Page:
Then, a value of ρ_{j }that minimizes this error E will be determined under the constraint condition that is expressed as follows.
$\begin{array}{cc}\sum _{j}{\rho}_{j}-1=0& \left(49\right)\end{array}$
Here, Lagrange's undetermined coefficient method is used. The undetermined coefficient is denoted by λ. The following expression is defined.
$\begin{array}{cc}\begin{array}{c}{E}^{\prime}=\frac{{x}_{0}{y}_{0}}{4}E+\lambda \left(\sum _{j}{\rho}_{j}-1\right)\\ =\sum _{j}{\rho}_{j}^{2}+\sum _{j}{\omega}_{j}{\rho}_{j}+\lambda \left(\sum _{j}{\rho}_{j}-1\right)+\frac{1}{2}\end{array}& \left(50\right)\end{array}$
An equation to be solved is as follows.
$\begin{array}{cc}\frac{\partial {E}^{\prime}}{\partial {\rho}_{j}}=2{\rho}_{j}+{\omega}_{j}+\lambda =0& \left(51\right)\end{array}$
The constraint condition of the expression (49) is considered to solve the equation (51). The solution is as follows.
$\begin{array}{cc}{\rho}_{j}=-\frac{1}{2}{\omega}_{j}+\frac{1}{2N}\left\{\sum _{k}{\omega}_{k}+2\right\}& \left(52\right)\end{array}$
Here, N is the number of data points that are used for the calculation.
Next, a specific expression of ω_{j }is determined. In order to simplify the expression, in the same way as FIG. 32, the suffixes are replaced with coordinate values that use a half of the cell pitch as a unit. The following expression is used as a condition.
$\begin{array}{cc}\left({\xi}_{j},{\psi}_{j}\right)=\left(\frac{{x}_{0}}{2}r,\frac{{y}_{0}}{2}s\right)& \left(53\right)\end{array}$
Then, the following expression is obtained.
ω_{j}=ω_{rs} (54)
First, if ½<K≦1, the area inside the Nyquist limit, i.e., the integral area becomes as shown in FIG. 31. When the integral operation of the expression (47) is performed, the following expression is obtained.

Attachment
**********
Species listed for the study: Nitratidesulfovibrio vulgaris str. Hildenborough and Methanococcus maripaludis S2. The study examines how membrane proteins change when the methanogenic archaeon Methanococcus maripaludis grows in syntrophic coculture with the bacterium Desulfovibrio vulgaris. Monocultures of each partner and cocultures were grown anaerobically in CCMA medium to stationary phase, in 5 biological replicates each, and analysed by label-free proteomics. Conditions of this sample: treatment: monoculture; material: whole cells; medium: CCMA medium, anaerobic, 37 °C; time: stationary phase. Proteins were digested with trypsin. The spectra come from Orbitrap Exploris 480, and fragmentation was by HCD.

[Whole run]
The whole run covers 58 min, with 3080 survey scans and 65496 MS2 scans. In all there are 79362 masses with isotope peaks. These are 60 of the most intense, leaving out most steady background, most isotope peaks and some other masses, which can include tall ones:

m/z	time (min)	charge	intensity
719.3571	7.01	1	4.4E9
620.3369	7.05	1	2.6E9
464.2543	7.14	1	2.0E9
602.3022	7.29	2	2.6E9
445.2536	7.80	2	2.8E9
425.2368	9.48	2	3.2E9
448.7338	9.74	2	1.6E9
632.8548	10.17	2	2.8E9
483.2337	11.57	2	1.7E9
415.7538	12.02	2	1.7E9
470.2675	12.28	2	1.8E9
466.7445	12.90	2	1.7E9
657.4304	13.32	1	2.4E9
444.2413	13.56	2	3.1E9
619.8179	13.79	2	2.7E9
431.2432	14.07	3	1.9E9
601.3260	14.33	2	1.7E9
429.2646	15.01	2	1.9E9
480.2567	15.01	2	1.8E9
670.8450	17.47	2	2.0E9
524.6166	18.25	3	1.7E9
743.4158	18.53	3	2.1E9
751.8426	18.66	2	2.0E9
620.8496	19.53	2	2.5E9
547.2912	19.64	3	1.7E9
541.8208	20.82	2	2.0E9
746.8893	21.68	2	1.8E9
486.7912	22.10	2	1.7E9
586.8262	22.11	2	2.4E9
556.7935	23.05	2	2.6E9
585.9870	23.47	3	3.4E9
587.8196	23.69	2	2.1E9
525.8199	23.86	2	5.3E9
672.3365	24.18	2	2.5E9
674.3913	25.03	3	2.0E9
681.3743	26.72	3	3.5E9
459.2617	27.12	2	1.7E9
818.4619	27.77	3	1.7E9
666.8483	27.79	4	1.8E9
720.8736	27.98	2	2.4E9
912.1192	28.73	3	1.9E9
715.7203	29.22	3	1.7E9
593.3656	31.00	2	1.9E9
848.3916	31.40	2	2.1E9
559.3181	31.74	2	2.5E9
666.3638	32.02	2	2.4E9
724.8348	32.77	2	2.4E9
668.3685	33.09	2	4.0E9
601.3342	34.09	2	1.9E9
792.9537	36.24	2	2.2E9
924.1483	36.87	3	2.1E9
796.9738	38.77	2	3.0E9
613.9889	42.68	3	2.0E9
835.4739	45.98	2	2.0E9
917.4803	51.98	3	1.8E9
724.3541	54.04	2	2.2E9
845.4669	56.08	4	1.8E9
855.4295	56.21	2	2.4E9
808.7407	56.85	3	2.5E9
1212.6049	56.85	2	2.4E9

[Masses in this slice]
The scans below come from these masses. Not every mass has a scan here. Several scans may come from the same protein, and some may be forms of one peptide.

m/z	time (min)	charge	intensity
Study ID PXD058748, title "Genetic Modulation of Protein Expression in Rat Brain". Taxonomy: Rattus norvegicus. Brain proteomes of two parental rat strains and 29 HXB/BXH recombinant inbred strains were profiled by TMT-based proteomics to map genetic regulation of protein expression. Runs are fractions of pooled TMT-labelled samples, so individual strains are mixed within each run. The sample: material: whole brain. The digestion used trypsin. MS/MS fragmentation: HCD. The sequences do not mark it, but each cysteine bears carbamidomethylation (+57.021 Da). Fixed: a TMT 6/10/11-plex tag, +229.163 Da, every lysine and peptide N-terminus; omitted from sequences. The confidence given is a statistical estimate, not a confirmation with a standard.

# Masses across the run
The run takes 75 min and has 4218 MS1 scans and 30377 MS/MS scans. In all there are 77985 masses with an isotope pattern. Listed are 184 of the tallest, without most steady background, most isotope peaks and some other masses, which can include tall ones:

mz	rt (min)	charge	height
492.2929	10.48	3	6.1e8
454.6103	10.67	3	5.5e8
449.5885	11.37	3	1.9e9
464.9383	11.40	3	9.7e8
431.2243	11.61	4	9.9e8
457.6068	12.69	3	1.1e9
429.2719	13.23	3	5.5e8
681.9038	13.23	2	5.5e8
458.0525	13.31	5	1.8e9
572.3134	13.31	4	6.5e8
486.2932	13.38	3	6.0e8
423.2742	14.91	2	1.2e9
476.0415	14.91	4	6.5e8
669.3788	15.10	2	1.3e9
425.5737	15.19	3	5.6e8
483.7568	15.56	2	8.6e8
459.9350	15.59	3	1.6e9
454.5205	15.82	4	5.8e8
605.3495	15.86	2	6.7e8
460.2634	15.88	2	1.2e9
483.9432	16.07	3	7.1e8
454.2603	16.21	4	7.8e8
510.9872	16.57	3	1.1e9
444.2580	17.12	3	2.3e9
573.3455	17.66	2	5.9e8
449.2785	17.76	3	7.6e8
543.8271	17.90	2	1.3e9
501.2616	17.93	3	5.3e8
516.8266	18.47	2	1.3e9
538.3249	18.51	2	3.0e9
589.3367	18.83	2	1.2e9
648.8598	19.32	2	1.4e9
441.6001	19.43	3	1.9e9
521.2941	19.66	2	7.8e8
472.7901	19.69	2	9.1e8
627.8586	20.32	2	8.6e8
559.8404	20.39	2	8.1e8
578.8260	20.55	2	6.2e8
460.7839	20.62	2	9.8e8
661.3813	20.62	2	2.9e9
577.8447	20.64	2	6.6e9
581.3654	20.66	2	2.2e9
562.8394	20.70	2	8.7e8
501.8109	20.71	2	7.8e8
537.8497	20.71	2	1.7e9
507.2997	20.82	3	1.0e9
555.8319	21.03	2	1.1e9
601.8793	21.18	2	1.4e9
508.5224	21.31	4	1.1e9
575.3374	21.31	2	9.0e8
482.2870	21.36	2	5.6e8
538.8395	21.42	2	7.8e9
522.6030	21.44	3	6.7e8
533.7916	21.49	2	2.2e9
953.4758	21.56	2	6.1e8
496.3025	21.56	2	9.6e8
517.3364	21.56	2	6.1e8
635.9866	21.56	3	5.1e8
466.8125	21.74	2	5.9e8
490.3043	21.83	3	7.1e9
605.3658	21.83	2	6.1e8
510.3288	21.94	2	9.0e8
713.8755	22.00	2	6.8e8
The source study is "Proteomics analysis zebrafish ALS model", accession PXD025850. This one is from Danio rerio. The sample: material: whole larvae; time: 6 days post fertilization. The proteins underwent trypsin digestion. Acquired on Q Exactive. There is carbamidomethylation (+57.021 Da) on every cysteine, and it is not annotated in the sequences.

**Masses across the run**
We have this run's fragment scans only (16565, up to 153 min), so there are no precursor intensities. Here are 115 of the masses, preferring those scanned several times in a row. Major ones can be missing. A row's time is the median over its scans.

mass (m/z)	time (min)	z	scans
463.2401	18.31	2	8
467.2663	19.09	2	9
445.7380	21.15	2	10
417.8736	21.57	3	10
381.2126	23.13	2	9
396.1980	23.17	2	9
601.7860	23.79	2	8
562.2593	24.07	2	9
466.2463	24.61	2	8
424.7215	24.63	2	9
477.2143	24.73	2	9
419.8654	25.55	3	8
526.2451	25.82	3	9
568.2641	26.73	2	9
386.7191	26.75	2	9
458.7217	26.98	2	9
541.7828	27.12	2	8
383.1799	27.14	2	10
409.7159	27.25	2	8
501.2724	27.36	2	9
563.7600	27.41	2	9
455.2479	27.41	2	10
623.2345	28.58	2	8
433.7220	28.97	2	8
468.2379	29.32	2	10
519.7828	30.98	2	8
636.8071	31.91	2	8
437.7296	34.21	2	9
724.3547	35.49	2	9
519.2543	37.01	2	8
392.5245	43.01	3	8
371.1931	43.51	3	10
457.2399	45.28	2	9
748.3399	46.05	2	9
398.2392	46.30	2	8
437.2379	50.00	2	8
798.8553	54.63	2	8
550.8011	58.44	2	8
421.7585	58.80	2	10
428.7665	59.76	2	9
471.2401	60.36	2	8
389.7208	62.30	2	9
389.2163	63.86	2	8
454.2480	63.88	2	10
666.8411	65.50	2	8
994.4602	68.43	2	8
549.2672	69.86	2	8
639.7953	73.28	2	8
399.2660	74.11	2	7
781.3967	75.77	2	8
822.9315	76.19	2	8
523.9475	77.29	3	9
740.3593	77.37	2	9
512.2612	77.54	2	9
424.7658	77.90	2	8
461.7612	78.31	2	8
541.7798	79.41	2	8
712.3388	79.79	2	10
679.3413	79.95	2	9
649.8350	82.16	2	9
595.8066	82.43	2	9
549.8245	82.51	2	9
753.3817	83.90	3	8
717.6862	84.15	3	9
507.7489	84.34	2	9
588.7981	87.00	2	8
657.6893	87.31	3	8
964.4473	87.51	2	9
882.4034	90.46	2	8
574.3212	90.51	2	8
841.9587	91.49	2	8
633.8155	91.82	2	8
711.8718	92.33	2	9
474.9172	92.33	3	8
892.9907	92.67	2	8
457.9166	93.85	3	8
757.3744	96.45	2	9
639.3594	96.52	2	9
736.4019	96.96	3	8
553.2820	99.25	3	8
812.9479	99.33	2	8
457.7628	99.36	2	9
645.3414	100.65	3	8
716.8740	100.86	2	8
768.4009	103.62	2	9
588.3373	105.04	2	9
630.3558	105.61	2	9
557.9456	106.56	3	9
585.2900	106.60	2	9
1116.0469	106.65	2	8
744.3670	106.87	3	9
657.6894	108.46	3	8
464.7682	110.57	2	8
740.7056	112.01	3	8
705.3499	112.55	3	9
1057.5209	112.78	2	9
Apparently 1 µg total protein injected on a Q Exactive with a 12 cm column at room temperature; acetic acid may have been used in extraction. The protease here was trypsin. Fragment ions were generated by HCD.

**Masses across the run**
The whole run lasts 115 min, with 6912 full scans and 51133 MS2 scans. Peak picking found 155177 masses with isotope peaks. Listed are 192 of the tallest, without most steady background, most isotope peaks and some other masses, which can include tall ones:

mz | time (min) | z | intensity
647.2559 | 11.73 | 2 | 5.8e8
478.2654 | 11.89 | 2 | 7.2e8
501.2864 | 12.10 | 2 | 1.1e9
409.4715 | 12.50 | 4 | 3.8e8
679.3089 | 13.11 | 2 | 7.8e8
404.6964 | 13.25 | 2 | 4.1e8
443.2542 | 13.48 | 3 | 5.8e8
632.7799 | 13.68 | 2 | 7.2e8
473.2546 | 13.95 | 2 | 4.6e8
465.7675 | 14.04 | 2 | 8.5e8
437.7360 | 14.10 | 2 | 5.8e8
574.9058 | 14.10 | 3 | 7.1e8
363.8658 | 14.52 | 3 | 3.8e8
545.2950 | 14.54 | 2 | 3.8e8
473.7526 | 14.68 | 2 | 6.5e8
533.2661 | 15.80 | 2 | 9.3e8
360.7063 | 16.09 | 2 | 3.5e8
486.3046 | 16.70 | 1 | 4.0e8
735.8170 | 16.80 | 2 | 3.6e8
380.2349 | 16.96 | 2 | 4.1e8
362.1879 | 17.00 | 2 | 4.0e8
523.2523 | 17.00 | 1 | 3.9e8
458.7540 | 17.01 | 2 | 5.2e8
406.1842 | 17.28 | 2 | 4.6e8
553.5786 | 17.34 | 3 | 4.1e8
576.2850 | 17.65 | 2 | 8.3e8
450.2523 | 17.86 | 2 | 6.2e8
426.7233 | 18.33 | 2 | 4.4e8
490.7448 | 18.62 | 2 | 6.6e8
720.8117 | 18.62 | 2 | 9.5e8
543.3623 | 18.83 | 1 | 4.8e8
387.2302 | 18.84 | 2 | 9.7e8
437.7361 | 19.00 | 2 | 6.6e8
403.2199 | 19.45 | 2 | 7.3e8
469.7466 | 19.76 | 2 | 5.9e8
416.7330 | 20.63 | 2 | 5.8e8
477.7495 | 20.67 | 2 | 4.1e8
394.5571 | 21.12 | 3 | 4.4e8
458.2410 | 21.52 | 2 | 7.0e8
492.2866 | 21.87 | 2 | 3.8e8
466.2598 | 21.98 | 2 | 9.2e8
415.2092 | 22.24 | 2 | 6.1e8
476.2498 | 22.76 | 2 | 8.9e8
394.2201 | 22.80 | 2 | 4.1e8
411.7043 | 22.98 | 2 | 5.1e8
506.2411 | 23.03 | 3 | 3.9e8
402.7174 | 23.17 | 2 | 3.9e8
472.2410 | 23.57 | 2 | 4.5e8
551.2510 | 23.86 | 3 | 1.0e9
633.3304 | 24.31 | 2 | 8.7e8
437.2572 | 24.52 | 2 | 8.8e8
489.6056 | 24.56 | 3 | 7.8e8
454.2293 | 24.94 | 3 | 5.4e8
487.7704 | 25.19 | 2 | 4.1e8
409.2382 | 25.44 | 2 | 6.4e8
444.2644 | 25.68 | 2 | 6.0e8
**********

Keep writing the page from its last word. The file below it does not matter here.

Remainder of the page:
$\begin{array}{cc}{\omega}_{\mathrm{rs}}=\{\begin{array}{cc}-1& \left(r=0,s=0\right)\\ 2\phantom{\rule{0.3em}{0.3ex}}\mathrm{sin}\left(r\phantom{\rule{0.3em}{0.3ex}}\pi \right)\frac{K-1}{r\phantom{\rule{0.3em}{0.3ex}}\pi}+& \left(r\ne 0,s=0\right)\\ \phantom{\rule{1.4em}{1.4ex}}2\left(\mathrm{cos}\left(r\phantom{\rule{0.3em}{0.3ex}}\pi \right)-1\right)\frac{2K-1}{{r}^{2}{\pi}^{2}}& \phantom{\rule{0.3em}{0.3ex}}\\ -\frac{1}{s\phantom{\rule{0.3em}{0.3ex}}\pi}\mathrm{sin}\left(\mathrm{sK}\phantom{\rule{0.3em}{0.3ex}}\pi \right)-& \left(r-s\left(2K-1\right)=0,s\ne 0\right)\\ \phantom{\rule{1.4em}{1.4ex}}\frac{1}{s\left(r+s\left(2K-1\right)\right)\phantom{\rule{0.3em}{0.3ex}}{\pi}^{2}}\{\mathrm{cos}((r+& \phantom{\rule{0.3em}{0.3ex}}\\ \phantom{\rule{1.7em}{1.7ex}}s\left(K-1\right))\pi )-\mathrm{cos}\left(\mathrm{sK}\phantom{\rule{0.3em}{0.3ex}}\pi \right)\}& \phantom{\rule{0.3em}{0.3ex}}\\ -\frac{1}{s\phantom{\rule{0.3em}{0.3ex}}\pi}\mathrm{sin}\left(\mathrm{sK}\phantom{\rule{0.3em}{0.3ex}}\pi \right)+& \left(r+s\left(2K-1\right)=0,s\ne 0\right)\\ \phantom{\rule{1.4em}{1.4ex}}\frac{1}{s\left(r-s\left(2K-1\right)\right)\phantom{\rule{0.3em}{0.3ex}}{\pi}^{2}}\{\mathrm{cos}((r-& \phantom{\rule{0.3em}{0.3ex}}\\ \phantom{\rule{1.7em}{1.7ex}}s\left(K-1\right))\pi )-\mathrm{cos}\left(\mathrm{sK}\phantom{\rule{0.3em}{0.3ex}}\pi \right)\}& \phantom{\rule{0.3em}{0.3ex}}\\ \frac{1}{s\phantom{\rule{0.3em}{0.3ex}}{\pi}^{2}}[\frac{1}{r-s\left(2K-1\right)}\{\mathrm{cos}((r-& (r-s\left(2K-1\right)\ne 0,\\ \phantom{\rule{1.7em}{1.7ex}}s\left(K-1\right))\pi )-\mathrm{cos}\left(\mathrm{sK}\phantom{\rule{0.3em}{0.3ex}}\pi \right)\}-& \phantom{\rule{0.3em}{0.3ex}}r+s\left(2K-1\right)\ne 0,s\ne 0)\\ \phantom{\rule{1.4em}{1.4ex}}\frac{1}{r+s\left(2K-1\right)}\{\mathrm{cos}((r+& \phantom{\rule{0.3em}{0.3ex}}\\ \phantom{\rule{1.7em}{1.7ex}}s\left(K-1\right))\pi )-\mathrm{cos}\left(\mathrm{sK}\phantom{\rule{0.3em}{0.3ex}}\pi \right)\}]& \phantom{\rule{0.3em}{0.3ex}}\end{array}& \left(55\right)\end{array}$
Next, the case where 1<K is considered. In this case, the area inside the Nyquist limit, i.e., an area of the integral operation becomes as shown in FIG. 38, and the hypotenuse of the boundary is expressed by the following expression.
$\begin{array}{cc}\begin{array}{ccc}\mu =\frac{{K}^{\prime}}{{x}_{0}}-\frac{\left(2{K}^{\prime}-1\right){y}_{0}}{{x}_{0}}\nu & \phantom{\rule{0.3em}{0.3ex}}& \left(\mu >0,\nu >0\right)\\ \mu =-\frac{{K}^{\prime}}{{x}_{0}}+\frac{\left(2{K}^{\prime}-1\right){y}_{0}}{{x}_{0}}\nu & \phantom{\rule{0.3em}{0.3ex}}& \left(\mu <0,\nu >0\right)\\ \mu =-\frac{{K}^{\prime}}{{x}_{0}}-\frac{\left(2{K}^{\prime}-1\right){y}_{0}}{{x}_{0}}\nu & \phantom{\rule{0.3em}{0.3ex}}& \left(\mu <0,\nu <0\right)\\ \mu =\frac{{K}^{\prime}}{{x}_{0}}+\frac{\left(2{K}^{\prime}-1\right){y}_{0}}{{x}_{0}}\nu & \phantom{\rule{0.3em}{0.3ex}}& \left(\mu >0,\nu <0\right)\end{array}\}& \left(56\right)\end{array}$
Here, the following expression is considered.
$\begin{array}{cc}{K}^{\prime}=\frac{K}{2K-1}& \left(57\right)\end{array}$
When the integral operation of the expression (47) is performed, ω_{rs }is determined as below.